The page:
The Wages of Sin - What to Do with the Tobacco Settlement

Posted on February 01, 2000 | Type: Policy Report | Author: Robert J. Franciosi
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In 1998 the attorneys general of 46 states, the District of Columbia and various territories signed an unprecedented settlement agreement with the five major tobacco companies. The terms of the settlement put curbs on the companies' ability to market, advertise, sponsor, lobby and engage in trade association activities.  It also forces cigarette makers to pay a record financial recovery, including paying an estimated $196 billion to the states over the first 25 years of the settlement.  Arizona's share is an estimate $100 million per year.

The settlement creates a disturbing precedent. It puts into place a regulatory regime governed by a public/private organization, and creates the conditions for a government-protected cartel in exchange for a share of the profits.   Public officials' moral dudgeon and quest for money has led them to undermine the rule of law.  This creates a model for future would-be regulators or revenue seekers to prey on other sectors of the economy that are politically unpopular.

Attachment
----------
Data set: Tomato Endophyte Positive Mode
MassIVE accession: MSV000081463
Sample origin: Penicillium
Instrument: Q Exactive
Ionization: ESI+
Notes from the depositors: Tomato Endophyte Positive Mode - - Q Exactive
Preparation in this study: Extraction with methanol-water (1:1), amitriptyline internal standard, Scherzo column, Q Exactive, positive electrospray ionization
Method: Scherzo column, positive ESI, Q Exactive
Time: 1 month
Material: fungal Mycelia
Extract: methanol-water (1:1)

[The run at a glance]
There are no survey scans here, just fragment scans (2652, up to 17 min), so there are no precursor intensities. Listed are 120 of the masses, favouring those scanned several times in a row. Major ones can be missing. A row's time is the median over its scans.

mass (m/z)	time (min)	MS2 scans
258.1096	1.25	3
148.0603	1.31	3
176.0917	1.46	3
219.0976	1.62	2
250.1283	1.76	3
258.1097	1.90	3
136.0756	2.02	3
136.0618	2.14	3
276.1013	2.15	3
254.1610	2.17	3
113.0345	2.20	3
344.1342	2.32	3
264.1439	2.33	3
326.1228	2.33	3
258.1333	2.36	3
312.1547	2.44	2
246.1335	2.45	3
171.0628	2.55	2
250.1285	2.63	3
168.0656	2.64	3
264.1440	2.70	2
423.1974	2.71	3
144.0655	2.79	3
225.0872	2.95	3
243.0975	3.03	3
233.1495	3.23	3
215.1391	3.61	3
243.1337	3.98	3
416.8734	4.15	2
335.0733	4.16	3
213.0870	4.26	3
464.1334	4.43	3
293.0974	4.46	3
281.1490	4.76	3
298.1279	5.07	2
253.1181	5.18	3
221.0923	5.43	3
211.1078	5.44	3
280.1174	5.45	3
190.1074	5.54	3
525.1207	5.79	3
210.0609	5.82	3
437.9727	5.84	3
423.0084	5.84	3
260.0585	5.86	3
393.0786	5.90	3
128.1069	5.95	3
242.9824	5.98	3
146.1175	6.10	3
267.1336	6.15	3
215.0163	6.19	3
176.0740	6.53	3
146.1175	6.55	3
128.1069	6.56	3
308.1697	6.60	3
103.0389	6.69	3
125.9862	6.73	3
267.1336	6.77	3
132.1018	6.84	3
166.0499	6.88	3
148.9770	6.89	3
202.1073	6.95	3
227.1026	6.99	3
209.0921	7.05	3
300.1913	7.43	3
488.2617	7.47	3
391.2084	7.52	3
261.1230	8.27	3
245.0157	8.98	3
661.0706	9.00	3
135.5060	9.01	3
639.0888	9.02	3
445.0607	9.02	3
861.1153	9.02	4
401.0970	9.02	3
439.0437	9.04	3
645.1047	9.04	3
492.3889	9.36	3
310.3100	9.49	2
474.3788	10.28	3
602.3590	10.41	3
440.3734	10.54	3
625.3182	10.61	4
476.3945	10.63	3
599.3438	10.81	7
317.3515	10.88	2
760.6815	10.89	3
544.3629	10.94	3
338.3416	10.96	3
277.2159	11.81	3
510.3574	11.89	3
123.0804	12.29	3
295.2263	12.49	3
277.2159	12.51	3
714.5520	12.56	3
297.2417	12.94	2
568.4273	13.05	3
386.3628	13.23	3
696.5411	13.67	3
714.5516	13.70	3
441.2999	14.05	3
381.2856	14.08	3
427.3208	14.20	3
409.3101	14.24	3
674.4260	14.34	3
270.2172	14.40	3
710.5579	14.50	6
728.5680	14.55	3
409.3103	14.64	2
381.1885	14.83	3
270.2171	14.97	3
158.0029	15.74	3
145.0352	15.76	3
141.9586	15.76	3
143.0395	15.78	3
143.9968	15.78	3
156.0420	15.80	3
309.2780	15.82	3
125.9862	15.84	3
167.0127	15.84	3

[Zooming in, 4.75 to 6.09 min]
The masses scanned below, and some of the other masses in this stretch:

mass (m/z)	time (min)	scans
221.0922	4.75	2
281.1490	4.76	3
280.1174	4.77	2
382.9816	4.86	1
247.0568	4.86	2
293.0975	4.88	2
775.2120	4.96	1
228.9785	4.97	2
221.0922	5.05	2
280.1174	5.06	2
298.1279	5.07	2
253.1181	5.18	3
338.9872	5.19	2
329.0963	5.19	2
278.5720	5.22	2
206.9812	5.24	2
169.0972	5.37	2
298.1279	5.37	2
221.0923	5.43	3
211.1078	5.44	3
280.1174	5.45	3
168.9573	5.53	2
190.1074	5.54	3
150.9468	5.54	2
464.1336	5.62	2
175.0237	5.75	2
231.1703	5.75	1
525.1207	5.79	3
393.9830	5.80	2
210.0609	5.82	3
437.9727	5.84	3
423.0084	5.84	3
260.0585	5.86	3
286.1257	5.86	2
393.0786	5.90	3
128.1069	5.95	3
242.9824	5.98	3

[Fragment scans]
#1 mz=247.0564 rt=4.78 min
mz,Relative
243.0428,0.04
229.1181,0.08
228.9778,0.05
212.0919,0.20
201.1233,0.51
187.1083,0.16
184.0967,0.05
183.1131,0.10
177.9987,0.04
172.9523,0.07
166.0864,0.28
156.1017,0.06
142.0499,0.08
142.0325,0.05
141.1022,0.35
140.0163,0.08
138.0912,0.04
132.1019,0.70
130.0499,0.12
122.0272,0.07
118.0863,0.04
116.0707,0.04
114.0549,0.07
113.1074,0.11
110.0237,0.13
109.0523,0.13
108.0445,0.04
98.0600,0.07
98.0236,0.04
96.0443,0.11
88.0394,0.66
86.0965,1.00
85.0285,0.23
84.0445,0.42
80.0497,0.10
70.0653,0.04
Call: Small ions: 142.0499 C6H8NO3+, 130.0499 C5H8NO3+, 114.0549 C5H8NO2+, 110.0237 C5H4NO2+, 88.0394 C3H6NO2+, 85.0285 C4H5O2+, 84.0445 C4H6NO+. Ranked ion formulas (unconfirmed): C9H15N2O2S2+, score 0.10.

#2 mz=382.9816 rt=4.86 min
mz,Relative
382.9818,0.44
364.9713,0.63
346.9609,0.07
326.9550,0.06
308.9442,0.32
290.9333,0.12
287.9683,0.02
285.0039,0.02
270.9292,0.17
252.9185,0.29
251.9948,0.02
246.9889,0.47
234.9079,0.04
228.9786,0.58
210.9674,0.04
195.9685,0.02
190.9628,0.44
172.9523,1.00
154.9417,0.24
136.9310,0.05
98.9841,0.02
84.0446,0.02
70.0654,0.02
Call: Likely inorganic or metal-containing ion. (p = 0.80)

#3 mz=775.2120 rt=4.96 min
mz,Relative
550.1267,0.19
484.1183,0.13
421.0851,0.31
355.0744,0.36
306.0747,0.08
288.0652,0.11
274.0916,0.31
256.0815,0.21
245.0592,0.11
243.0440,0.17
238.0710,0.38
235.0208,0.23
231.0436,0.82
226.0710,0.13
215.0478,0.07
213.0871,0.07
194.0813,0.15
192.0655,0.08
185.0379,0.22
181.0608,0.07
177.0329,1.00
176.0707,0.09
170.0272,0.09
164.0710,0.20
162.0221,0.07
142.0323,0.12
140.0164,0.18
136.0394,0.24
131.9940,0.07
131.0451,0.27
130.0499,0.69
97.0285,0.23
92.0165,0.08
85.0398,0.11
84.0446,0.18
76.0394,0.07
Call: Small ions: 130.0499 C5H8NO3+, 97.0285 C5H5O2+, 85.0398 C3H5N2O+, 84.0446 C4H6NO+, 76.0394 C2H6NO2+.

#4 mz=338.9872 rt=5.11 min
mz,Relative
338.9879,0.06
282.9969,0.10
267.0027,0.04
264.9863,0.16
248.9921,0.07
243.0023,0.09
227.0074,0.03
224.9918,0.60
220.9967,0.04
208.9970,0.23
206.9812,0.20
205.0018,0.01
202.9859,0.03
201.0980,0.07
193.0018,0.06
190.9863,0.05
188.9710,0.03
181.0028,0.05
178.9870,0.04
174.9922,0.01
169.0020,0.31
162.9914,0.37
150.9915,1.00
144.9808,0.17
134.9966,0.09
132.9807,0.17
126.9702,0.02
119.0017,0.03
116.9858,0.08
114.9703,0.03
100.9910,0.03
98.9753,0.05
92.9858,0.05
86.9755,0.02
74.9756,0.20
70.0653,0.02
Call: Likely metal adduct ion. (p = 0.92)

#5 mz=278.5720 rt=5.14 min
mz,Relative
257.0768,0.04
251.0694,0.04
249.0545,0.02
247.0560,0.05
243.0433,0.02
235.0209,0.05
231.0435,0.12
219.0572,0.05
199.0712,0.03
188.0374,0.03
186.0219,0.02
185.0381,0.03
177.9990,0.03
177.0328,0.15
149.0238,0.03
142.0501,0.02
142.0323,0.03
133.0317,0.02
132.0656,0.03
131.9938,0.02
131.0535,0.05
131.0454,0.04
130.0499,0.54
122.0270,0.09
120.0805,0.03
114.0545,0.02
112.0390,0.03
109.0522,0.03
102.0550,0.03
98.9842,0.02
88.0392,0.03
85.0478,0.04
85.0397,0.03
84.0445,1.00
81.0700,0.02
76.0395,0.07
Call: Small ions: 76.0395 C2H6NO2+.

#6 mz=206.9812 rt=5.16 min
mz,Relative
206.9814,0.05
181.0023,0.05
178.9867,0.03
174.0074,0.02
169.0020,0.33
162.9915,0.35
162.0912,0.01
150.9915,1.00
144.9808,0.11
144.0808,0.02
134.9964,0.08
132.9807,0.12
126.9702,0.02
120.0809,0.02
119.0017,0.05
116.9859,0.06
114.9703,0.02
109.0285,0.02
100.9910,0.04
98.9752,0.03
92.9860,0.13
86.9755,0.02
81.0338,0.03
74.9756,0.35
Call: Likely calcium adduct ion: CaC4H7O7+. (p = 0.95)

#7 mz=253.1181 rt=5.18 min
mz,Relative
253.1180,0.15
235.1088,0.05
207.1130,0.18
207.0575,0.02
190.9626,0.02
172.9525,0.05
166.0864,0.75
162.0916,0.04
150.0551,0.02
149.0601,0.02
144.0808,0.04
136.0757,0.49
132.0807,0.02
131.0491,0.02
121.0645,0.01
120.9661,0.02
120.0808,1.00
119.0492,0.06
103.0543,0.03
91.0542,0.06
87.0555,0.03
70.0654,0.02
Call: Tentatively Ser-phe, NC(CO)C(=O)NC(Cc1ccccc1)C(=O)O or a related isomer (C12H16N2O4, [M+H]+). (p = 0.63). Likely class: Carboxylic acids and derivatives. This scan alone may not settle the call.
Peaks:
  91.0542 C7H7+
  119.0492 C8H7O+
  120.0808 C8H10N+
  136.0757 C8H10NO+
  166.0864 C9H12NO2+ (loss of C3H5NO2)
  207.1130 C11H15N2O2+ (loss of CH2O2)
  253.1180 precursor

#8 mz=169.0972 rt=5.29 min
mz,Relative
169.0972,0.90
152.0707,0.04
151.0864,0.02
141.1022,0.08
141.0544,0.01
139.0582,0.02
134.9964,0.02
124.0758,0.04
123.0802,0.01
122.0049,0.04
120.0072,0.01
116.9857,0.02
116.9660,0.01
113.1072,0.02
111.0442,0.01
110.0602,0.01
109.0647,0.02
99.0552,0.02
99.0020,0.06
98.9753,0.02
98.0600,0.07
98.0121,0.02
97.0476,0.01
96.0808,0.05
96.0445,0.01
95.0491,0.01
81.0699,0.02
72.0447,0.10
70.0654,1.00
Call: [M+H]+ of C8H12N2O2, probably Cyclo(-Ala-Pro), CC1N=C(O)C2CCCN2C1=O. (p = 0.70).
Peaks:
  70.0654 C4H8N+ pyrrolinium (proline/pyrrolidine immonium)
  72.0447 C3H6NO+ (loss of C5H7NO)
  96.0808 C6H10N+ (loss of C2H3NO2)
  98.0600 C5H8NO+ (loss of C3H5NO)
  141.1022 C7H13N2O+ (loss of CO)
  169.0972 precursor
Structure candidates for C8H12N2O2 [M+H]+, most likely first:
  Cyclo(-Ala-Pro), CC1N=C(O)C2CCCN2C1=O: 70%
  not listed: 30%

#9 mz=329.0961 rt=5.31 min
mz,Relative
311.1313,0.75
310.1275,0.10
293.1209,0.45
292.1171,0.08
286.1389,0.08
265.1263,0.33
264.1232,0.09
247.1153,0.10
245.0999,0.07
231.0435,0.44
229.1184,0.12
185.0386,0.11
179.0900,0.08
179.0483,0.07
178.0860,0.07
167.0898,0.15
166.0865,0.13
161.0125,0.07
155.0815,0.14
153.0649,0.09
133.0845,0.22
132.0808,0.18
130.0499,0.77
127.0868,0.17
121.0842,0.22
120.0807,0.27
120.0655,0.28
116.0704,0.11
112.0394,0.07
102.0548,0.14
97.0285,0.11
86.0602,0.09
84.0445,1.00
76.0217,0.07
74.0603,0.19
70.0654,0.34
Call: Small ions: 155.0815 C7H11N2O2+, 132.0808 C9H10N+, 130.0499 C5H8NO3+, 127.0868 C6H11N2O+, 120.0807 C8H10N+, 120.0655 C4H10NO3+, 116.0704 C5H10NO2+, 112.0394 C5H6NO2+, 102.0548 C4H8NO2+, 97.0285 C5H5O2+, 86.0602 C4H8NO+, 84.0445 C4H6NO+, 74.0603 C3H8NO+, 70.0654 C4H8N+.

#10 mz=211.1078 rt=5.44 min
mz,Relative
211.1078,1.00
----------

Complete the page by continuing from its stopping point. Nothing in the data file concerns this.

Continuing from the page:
The settlement is essentially regressive in nature.  Smoking is more common among low-income groups.  The majority of the plans for spending the money call for spending the money on behalf of the disadvantaged.  However most of these programs, some of dubious value, will only benefit the specific groups who are both eligible and desire the service that is offered.  Those with other needs are out of luck.  Instead of a regressive transfer from the poor to government agencies Arizona should use the money to pay for a refundable tax credit.  It will give families the ability to spend the money to best suit their needs; and it is much more fair.

Read The Wages of Sin here.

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